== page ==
Buff vows to become a seven-time tag champion and that’s why he picked Apollo. Apollo’s the biggest, baddest, the #2 man in the business (Buff apparently thinks he’s the #1 guy, not, you know, the NWA Champion). Apollo’s game, until the #2 comment.
Goldilocks looks bored and unimpressed.
Apollo vows victory, but apparently, Buff doesn’t think people will be able to understand Apollo, because he interrupts and basically repeats what Apollo said.
(This is going to end badly.)
Goldilocks thanks them for a wonderful (yes, it was that dripping with sarcasm) interview and sends it back to the ring.
Bagwell gets a surprisingly good pop, as does Apollo. Ferrara, who is the HEEL commentator, is panning Bagwell’s interview, but West defends him…kind of.
(Okay, who dropped out of this tournament for this team to be put together?)
Bagwell and Bruce start us out and we get a quick back and forth before Bruce gets the upper hand and kisses in Lenny.
Alicia comes out, wonder who she’s going to be bothering this time, and apparently, it’s Ferrara, who is more than happy to pay up, unlike Alicia’s other…transactions.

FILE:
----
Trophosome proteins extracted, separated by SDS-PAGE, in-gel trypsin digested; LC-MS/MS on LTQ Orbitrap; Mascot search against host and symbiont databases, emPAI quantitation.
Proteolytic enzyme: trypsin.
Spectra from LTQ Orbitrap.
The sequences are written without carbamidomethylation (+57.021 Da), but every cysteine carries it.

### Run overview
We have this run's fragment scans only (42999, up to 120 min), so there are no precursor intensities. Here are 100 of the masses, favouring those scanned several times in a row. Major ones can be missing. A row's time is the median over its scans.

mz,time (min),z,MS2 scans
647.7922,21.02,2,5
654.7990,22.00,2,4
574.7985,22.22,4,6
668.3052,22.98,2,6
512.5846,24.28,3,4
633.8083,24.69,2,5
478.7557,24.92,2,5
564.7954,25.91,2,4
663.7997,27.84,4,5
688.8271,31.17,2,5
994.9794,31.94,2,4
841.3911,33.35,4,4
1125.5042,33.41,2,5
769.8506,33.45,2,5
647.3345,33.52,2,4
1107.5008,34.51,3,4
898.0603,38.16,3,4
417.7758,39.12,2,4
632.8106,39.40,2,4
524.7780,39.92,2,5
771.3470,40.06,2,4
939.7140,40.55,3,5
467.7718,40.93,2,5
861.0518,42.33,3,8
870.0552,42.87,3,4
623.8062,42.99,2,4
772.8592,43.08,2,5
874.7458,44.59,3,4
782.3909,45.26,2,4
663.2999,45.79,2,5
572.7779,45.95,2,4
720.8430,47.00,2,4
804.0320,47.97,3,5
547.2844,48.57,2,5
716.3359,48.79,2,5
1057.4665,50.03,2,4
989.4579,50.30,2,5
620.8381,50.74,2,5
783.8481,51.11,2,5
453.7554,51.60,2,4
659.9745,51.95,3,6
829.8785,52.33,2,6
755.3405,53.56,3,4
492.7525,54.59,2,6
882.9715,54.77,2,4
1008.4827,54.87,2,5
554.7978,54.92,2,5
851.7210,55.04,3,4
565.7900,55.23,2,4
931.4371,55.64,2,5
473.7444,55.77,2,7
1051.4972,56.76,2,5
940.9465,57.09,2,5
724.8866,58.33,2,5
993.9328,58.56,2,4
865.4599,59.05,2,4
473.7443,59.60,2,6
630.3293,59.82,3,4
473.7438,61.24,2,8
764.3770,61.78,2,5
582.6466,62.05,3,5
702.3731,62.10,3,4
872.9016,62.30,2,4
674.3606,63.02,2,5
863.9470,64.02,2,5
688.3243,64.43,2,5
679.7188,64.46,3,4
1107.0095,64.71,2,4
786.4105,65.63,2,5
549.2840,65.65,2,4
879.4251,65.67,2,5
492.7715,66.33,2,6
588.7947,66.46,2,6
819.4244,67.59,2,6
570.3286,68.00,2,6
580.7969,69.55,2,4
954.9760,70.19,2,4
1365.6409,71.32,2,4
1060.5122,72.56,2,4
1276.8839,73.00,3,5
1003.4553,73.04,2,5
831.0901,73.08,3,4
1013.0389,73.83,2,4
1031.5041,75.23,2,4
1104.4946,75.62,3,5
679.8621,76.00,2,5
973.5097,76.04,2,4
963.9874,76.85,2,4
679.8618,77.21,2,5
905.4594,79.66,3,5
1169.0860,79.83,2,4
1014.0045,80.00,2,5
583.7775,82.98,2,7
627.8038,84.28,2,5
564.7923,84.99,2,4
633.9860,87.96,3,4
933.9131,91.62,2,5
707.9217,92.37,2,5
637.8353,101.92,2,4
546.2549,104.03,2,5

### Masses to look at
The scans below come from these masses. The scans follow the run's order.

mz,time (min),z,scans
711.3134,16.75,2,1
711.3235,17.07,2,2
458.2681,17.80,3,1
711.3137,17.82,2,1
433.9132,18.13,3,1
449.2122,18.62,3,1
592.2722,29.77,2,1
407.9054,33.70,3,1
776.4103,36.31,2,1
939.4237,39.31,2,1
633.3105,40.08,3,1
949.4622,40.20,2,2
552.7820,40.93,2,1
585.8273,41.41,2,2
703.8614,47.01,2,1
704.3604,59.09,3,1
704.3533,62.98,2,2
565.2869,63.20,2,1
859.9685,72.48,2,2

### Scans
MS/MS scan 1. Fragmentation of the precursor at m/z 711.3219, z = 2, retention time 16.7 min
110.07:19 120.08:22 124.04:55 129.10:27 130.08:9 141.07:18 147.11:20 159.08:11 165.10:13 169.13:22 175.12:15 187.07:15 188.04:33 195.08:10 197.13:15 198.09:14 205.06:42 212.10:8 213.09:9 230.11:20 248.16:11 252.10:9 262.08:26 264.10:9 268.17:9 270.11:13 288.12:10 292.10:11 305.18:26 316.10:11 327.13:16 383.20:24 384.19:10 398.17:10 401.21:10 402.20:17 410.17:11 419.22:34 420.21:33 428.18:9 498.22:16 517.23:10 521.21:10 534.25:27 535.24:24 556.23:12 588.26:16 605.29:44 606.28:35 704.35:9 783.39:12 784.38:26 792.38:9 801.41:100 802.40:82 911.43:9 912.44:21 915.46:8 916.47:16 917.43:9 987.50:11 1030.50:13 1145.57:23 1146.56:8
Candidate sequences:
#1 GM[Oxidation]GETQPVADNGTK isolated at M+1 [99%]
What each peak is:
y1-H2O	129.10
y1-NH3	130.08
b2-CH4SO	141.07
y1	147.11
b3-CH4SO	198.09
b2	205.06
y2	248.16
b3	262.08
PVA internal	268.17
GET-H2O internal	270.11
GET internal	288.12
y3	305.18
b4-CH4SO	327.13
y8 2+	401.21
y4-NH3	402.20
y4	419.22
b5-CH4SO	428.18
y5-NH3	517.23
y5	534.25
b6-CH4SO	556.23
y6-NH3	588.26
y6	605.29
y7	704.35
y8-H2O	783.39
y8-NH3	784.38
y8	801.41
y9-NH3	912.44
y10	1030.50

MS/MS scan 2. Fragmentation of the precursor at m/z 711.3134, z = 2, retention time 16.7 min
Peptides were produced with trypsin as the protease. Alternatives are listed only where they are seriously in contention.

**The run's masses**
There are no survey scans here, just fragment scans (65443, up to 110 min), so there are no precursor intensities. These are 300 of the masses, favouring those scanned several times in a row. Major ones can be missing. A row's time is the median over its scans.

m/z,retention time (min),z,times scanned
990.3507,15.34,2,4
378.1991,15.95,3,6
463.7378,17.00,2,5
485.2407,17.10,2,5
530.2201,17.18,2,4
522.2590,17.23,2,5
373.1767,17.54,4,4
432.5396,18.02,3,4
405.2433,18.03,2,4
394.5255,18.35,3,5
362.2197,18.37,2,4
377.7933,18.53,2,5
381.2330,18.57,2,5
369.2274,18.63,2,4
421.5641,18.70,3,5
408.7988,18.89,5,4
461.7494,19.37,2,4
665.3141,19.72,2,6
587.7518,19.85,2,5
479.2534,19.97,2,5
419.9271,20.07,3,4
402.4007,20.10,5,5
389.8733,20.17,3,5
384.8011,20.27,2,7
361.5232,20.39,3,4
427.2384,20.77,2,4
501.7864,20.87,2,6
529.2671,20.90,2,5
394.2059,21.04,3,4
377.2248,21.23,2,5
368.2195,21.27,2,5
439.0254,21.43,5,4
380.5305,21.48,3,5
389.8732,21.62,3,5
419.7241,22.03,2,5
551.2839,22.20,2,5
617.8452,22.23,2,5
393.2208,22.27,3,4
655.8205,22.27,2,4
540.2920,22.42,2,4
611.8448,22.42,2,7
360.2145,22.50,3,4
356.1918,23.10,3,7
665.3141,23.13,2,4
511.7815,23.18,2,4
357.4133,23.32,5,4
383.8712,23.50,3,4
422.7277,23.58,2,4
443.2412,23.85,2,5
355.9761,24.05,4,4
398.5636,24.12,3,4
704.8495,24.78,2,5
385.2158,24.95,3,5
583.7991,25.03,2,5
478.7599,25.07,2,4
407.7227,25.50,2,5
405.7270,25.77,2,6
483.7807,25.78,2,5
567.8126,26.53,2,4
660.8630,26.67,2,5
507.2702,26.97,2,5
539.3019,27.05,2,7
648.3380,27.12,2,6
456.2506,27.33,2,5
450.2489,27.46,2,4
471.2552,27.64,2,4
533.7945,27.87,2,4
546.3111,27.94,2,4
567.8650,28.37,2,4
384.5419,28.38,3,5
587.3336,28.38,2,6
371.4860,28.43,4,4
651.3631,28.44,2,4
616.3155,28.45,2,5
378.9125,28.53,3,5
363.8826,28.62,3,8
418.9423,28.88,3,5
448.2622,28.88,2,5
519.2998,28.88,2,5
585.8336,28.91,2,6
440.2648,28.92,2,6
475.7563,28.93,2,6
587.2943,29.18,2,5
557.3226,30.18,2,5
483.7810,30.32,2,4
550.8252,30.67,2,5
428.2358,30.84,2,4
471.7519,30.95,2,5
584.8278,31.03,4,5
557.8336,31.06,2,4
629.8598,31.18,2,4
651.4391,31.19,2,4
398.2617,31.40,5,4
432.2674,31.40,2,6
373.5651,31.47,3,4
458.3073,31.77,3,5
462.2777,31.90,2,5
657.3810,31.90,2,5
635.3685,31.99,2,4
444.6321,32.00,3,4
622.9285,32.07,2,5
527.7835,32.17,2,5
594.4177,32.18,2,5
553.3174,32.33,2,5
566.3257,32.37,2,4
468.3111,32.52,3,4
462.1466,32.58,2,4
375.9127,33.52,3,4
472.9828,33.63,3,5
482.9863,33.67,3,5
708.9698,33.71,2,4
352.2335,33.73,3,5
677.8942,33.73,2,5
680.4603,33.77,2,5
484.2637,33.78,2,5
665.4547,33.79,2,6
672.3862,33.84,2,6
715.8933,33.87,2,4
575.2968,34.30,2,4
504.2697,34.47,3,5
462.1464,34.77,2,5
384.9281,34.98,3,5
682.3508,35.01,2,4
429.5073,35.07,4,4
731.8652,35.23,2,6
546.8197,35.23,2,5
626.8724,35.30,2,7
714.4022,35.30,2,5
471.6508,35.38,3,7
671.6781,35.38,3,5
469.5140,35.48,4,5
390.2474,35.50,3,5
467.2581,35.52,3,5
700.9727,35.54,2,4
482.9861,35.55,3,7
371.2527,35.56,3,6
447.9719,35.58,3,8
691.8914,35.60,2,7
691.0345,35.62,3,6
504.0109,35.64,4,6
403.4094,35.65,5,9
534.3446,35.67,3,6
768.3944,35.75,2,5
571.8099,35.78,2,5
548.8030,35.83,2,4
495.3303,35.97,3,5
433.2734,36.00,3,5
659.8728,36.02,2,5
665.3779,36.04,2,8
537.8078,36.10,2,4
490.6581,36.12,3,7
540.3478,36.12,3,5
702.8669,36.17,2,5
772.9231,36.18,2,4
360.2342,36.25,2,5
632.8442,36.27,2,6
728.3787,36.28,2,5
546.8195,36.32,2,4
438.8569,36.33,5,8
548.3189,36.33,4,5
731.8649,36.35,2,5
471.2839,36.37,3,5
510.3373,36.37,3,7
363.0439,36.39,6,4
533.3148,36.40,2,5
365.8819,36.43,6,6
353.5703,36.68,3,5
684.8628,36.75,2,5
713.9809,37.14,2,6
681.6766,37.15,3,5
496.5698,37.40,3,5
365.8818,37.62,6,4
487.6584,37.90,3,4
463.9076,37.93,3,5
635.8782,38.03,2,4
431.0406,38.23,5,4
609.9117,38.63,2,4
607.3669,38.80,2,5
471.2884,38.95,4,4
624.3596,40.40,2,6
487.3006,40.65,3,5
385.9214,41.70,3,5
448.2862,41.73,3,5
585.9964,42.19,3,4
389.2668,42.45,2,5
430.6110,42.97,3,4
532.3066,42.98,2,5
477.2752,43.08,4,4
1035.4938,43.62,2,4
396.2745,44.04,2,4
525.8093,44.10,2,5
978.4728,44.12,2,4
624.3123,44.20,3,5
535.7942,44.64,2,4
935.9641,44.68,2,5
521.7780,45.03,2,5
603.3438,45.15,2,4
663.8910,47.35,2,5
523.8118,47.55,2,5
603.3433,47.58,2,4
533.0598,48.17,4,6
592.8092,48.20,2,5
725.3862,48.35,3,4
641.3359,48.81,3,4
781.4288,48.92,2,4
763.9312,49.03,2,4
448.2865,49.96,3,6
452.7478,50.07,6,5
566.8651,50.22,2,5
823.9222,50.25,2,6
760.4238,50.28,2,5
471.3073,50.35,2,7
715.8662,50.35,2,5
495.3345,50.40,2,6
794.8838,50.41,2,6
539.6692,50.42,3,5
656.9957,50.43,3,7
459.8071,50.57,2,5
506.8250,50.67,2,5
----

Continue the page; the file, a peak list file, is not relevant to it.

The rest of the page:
Back in the ring, Apollo’s been tagged in and is taking on both member of the Rainbow Express. Where Bagwell is, I have no idea.
When asked about the Alicia thing, Ferrara assures us that it’s not what we think. (It’s not, I researched it and I’m glad they scrapped it).
Apollo is doing a pretty good job, but Gertner’s inserting himself in this thing.
Rainbow Express hit the Broken Arrow, the signature finisher of the World’s Greatest Tag Team on Apollo, and think it was so nice, they had to do it twice, only it looks like Bruce botched it a little.
Lenny goes for pin, but Apollo doesn’t want to cooperate.
Bruce and Buff are tagged in, no kissing this time, and Buff actually seems to be making some headway, but things get a little screwy and suddenly Apollo is taking on Bruce instead.